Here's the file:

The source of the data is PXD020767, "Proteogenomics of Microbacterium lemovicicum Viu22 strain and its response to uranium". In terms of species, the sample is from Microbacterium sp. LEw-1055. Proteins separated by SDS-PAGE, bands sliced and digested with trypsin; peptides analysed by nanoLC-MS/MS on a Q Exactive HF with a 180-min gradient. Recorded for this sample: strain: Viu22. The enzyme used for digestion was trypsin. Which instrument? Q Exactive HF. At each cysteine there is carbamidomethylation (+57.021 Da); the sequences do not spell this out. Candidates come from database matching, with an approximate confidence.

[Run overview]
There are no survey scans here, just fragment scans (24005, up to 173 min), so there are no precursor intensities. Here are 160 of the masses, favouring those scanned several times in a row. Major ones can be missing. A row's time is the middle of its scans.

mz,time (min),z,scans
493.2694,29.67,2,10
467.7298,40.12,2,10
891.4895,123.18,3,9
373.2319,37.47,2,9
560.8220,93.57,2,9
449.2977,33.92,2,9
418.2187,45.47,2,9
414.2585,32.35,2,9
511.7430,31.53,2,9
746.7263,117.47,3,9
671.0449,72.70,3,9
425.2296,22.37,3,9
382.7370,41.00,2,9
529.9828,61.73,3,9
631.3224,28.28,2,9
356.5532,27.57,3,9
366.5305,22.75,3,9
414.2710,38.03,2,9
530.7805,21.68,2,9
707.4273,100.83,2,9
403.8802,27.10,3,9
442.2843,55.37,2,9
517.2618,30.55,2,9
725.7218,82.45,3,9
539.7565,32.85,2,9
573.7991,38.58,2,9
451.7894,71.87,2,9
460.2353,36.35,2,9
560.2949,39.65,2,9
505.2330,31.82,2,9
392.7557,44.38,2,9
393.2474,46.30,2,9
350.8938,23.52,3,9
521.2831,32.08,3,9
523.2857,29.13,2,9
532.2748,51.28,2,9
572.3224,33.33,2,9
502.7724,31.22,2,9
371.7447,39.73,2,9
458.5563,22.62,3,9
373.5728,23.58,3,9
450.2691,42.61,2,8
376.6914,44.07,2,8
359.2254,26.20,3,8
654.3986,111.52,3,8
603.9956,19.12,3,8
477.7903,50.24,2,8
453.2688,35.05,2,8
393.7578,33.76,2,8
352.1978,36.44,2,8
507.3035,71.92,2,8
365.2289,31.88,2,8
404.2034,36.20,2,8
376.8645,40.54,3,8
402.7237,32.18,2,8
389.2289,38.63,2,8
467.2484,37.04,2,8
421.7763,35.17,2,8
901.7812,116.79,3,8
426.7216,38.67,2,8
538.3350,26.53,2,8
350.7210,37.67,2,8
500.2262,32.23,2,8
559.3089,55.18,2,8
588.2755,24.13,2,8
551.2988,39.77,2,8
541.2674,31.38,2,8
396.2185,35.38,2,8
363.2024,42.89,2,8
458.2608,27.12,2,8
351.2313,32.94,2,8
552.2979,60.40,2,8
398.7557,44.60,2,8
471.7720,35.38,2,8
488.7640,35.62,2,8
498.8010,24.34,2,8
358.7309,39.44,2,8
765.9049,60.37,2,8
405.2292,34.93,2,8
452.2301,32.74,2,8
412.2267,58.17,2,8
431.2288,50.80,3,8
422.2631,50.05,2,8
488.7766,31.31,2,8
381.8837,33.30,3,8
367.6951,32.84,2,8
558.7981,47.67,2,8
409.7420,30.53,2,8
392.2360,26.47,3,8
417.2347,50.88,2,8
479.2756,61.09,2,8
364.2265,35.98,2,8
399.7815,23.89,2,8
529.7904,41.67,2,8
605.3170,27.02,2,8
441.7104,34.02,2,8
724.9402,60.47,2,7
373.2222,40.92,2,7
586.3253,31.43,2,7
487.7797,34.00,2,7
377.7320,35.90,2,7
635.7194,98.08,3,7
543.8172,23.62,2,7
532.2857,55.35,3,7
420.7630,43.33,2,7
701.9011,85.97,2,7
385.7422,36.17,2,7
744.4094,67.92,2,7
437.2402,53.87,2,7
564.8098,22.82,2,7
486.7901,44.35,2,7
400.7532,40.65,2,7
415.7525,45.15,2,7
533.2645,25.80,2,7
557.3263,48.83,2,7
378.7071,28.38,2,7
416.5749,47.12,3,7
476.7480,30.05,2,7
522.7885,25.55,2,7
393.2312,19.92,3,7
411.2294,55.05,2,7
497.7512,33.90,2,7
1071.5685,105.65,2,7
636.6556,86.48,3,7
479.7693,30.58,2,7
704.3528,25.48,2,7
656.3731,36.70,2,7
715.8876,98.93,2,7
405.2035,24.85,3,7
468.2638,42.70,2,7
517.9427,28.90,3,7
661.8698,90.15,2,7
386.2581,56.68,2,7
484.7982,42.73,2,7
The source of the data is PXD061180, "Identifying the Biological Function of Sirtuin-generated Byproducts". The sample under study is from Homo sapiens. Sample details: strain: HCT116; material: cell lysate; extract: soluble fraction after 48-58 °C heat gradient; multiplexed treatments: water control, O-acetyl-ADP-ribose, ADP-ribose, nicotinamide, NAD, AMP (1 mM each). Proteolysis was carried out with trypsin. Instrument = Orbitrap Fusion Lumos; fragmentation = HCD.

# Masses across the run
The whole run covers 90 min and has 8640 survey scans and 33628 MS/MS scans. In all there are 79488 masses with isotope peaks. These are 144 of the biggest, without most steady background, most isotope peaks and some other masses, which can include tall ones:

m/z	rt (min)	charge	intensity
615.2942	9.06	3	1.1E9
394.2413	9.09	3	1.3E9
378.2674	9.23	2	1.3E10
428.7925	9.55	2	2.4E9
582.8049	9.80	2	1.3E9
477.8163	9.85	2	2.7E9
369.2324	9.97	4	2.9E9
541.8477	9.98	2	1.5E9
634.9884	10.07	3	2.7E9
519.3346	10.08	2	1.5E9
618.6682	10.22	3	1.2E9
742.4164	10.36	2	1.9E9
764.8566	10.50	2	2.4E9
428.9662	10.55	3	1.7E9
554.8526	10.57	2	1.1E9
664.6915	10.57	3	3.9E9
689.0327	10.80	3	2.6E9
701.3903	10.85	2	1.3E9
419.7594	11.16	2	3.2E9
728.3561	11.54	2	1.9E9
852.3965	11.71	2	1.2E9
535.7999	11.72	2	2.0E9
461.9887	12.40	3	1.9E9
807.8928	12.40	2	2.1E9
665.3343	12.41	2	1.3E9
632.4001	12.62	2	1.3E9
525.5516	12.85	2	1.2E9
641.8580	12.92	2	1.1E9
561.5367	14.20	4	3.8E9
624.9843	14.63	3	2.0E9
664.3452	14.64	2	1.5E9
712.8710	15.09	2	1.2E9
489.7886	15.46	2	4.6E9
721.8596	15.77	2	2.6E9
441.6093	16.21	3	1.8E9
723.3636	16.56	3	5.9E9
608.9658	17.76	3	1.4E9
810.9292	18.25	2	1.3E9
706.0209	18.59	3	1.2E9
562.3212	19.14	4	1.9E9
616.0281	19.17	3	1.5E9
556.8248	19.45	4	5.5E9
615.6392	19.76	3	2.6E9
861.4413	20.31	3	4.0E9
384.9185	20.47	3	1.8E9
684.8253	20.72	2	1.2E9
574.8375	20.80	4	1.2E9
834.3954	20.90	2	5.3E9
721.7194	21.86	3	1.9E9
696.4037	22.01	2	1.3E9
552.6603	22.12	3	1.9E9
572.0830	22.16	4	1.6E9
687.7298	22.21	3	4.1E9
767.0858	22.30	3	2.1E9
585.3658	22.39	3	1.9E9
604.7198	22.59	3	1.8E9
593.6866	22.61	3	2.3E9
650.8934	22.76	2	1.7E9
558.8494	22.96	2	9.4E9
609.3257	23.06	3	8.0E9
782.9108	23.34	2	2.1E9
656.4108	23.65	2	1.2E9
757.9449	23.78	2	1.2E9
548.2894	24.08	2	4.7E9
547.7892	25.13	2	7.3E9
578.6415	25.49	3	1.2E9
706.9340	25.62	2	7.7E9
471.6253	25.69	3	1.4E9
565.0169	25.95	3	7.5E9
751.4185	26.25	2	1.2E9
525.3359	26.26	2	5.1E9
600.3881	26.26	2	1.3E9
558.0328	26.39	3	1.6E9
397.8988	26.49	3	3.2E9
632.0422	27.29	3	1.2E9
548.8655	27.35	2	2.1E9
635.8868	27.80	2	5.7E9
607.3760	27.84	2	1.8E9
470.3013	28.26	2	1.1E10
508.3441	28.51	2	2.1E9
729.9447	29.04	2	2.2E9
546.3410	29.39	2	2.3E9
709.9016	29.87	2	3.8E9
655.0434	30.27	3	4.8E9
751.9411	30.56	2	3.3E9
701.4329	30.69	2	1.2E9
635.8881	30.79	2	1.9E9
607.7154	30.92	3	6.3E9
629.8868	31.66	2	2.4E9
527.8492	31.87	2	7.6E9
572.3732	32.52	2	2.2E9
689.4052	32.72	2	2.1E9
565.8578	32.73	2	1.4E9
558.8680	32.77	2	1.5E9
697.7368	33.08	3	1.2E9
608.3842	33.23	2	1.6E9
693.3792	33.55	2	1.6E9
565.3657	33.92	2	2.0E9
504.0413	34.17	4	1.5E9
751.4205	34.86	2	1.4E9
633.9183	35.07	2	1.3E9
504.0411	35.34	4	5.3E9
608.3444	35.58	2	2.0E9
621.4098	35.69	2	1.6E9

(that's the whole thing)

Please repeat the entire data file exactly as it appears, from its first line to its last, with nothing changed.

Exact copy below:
The source of the data is PXD020767, "Proteogenomics of Microbacterium lemovicicum Viu22 strain and its response to uranium". In terms of species, the sample is from Microbacterium sp. LEw-1055. Proteins separated by SDS-PAGE, bands sliced and digested with trypsin; peptides analysed by nanoLC-MS/MS on a Q Exactive HF with a 180-min gradient. Recorded for this sample: strain: Viu22. The enzyme used for digestion was trypsin. Which instrument? Q Exactive HF. At each cysteine there is carbamidomethylation (+57.021 Da); the sequences do not spell this out. Candidates come from database matching, with an approximate confidence.

[Run overview]
There are no survey scans here, just fragment scans (24005, up to 173 min), so there are no precursor intensities. Here are 160 of the masses, favouring those scanned several times in a row. Major ones can be missing. A row's time is the middle of its scans.

mz,time (min),z,scans
493.2694,29.67,2,10
467.7298,40.12,2,10
891.4895,123.18,3,9
373.2319,37.47,2,9
560.8220,93.57,2,9
449.2977,33.92,2,9
418.2187,45.47,2,9
414.2585,32.35,2,9
511.7430,31.53,2,9
746.7263,117.47,3,9
671.0449,72.70,3,9
425.2296,22.37,3,9
382.7370,41.00,2,9
529.9828,61.73,3,9
631.3224,28.28,2,9
356.5532,27.57,3,9
366.5305,22.75,3,9
414.2710,38.03,2,9
530.7805,21.68,2,9
707.4273,100.83,2,9
403.8802,27.10,3,9
442.2843,55.37,2,9
517.2618,30.55,2,9
725.7218,82.45,3,9
539.7565,32.85,2,9
573.7991,38.58,2,9
451.7894,71.87,2,9
460.2353,36.35,2,9
560.2949,39.65,2,9
505.2330,31.82,2,9
392.7557,44.38,2,9
393.2474,46.30,2,9
350.8938,23.52,3,9
521.2831,32.08,3,9
523.2857,29.13,2,9
532.2748,51.28,2,9
572.3224,33.33,2,9
502.7724,31.22,2,9
371.7447,39.73,2,9
458.5563,22.62,3,9
373.5728,23.58,3,9
450.2691,42.61,2,8
376.6914,44.07,2,8
359.2254,26.20,3,8
654.3986,111.52,3,8
603.9956,19.12,3,8
477.7903,50.24,2,8
453.2688,35.05,2,8
393.7578,33.76,2,8
352.1978,36.44,2,8
507.3035,71.92,2,8
365.2289,31.88,2,8
404.2034,36.20,2,8
376.8645,40.54,3,8
402.7237,32.18,2,8
389.2289,38.63,2,8
467.2484,37.04,2,8
421.7763,35.17,2,8
901.7812,116.79,3,8
426.7216,38.67,2,8
538.3350,26.53,2,8
350.7210,37.67,2,8
500.2262,32.23,2,8
559.3089,55.18,2,8
588.2755,24.13,2,8
551.2988,39.77,2,8
541.2674,31.38,2,8
396.2185,35.38,2,8
363.2024,42.89,2,8
458.2608,27.12,2,8
351.2313,32.94,2,8
552.2979,60.40,2,8
398.7557,44.60,2,8
471.7720,35.38,2,8
488.7640,35.62,2,8
498.8010,24.34,2,8
358.7309,39.44,2,8
765.9049,60.37,2,8
405.2292,34.93,2,8
452.2301,32.74,2,8
412.2267,58.17,2,8
431.2288,50.80,3,8
422.2631,50.05,2,8
488.7766,31.31,2,8
381.8837,33.30,3,8
367.6951,32.84,2,8
558.7981,47.67,2,8
409.7420,30.53,2,8
392.2360,26.47,3,8
417.2347,50.88,2,8
479.2756,61.09,2,8
364.2265,35.98,2,8
399.7815,23.89,2,8
529.7904,41.67,2,8
605.3170,27.02,2,8
441.7104,34.02,2,8
724.9402,60.47,2,7
373.2222,40.92,2,7
586.3253,31.43,2,7
487.7797,34.00,2,7
377.7320,35.90,2,7
635.7194,98.08,3,7
543.8172,23.62,2,7
532.2857,55.35,3,7
420.7630,43.33,2,7
701.9011,85.97,2,7
385.7422,36.17,2,7
744.4094,67.92,2,7
437.2402,53.87,2,7
564.8098,22.82,2,7
486.7901,44.35,2,7
400.7532,40.65,2,7
415.7525,45.15,2,7
533.2645,25.80,2,7
557.3263,48.83,2,7
378.7071,28.38,2,7
416.5749,47.12,3,7
476.7480,30.05,2,7
522.7885,25.55,2,7
393.2312,19.92,3,7
411.2294,55.05,2,7
497.7512,33.90,2,7
1071.5685,105.65,2,7
636.6556,86.48,3,7
479.7693,30.58,2,7
704.3528,25.48,2,7
656.3731,36.70,2,7
715.8876,98.93,2,7
405.2035,24.85,3,7
468.2638,42.70,2,7
517.9427,28.90,3,7
661.8698,90.15,2,7
386.2581,56.68,2,7
484.7982,42.73,2,7
The source of the data is PXD061180, "Identifying the Biological Function of Sirtuin-generated Byproducts". The sample under study is from Homo sapiens. Sample details: strain: HCT116; material: cell lysate; extract: soluble fraction after 48-58 °C heat gradient; multiplexed treatments: water control, O-acetyl-ADP-ribose, ADP-ribose, nicotinamide, NAD, AMP (1 mM each). Proteolysis was carried out with trypsin. Instrument = Orbitrap Fusion Lumos; fragmentation = HCD.

# Masses across the run
The whole run covers 90 min and has 8640 survey scans and 33628 MS/MS scans. In all there are 79488 masses with isotope peaks. These are 144 of the biggest, without most steady background, most isotope peaks and some other masses, which can include tall ones:

m/z	rt (min)	charge	intensity
615.2942	9.06	3	1.1E9
394.2413	9.09	3	1.3E9
378.2674	9.23	2	1.3E10
428.7925	9.55	2	2.4E9
582.8049	9.80	2	1.3E9
477.8163	9.85	2	2.7E9
369.2324	9.97	4	2.9E9
541.8477	9.98	2	1.5E9
634.9884	10.07	3	2.7E9
519.3346	10.08	2	1.5E9
618.6682	10.22	3	1.2E9
742.4164	10.36	2	1.9E9
764.8566	10.50	2	2.4E9
428.9662	10.55	3	1.7E9
554.8526	10.57	2	1.1E9
664.6915	10.57	3	3.9E9
689.0327	10.80	3	2.6E9
701.3903	10.85	2	1.3E9
419.7594	11.16	2	3.2E9
728.3561	11.54	2	1.9E9
852.3965	11.71	2	1.2E9
535.7999	11.72	2	2.0E9
461.9887	12.40	3	1.9E9
807.8928	12.40	2	2.1E9
665.3343	12.41	2	1.3E9
632.4001	12.62	2	1.3E9
525.5516	12.85	2	1.2E9
641.8580	12.92	2	1.1E9
561.5367	14.20	4	3.8E9
624.9843	14.63	3	2.0E9
664.3452	14.64	2	1.5E9
712.8710	15.09	2	1.2E9
489.7886	15.46	2	4.6E9
721.8596	15.77	2	2.6E9
441.6093	16.21	3	1.8E9
723.3636	16.56	3	5.9E9
608.9658	17.76	3	1.4E9
810.9292	18.25	2	1.3E9
706.0209	18.59	3	1.2E9
562.3212	19.14	4	1.9E9
616.0281	19.17	3	1.5E9
556.8248	19.45	4	5.5E9
615.6392	19.76	3	2.6E9
861.4413	20.31	3	4.0E9
384.9185	20.47	3	1.8E9
684.8253	20.72	2	1.2E9
574.8375	20.80	4	1.2E9
834.3954	20.90	2	5.3E9
721.7194	21.86	3	1.9E9
696.4037	22.01	2	1.3E9
552.6603	22.12	3	1.9E9
572.0830	22.16	4	1.6E9
687.7298	22.21	3	4.1E9
767.0858	22.30	3	2.1E9
585.3658	22.39	3	1.9E9
604.7198	22.59	3	1.8E9
593.6866	22.61	3	2.3E9
650.8934	22.76	2	1.7E9
558.8494	22.96	2	9.4E9
609.3257	23.06	3	8.0E9
782.9108	23.34	2	2.1E9
656.4108	23.65	2	1.2E9
757.9449	23.78	2	1.2E9
548.2894	24.08	2	4.7E9
547.7892	25.13	2	7.3E9
578.6415	25.49	3	1.2E9
706.9340	25.62	2	7.7E9
471.6253	25.69	3	1.4E9
565.0169	25.95	3	7.5E9
751.4185	26.25	2	1.2E9
525.3359	26.26	2	5.1E9
600.3881	26.26	2	1.3E9
558.0328	26.39	3	1.6E9
397.8988	26.49	3	3.2E9
632.0422	27.29	3	1.2E9
548.8655	27.35	2	2.1E9
635.8868	27.80	2	5.7E9
607.3760	27.84	2	1.8E9
470.3013	28.26	2	1.1E10
508.3441	28.51	2	2.1E9
729.9447	29.04	2	2.2E9
546.3410	29.39	2	2.3E9
709.9016	29.87	2	3.8E9
655.0434	30.27	3	4.8E9
751.9411	30.56	2	3.3E9
701.4329	30.69	2	1.2E9
635.8881	30.79	2	1.9E9
607.7154	30.92	3	6.3E9
629.8868	31.66	2	2.4E9
527.8492	31.87	2	7.6E9
572.3732	32.52	2	2.2E9
689.4052	32.72	2	2.1E9
565.8578	32.73	2	1.4E9
558.8680	32.77	2	1.5E9
697.7368	33.08	3	1.2E9
608.3842	33.23	2	1.6E9
693.3792	33.55	2	1.6E9
565.3657	33.92	2	2.0E9
504.0413	34.17	4	1.5E9
751.4205	34.86	2	1.4E9
633.9183	35.07	2	1.3E9
504.0411	35.34	4	5.3E9
608.3444	35.58	2	2.0E9
621.4098	35.69	2	1.6E9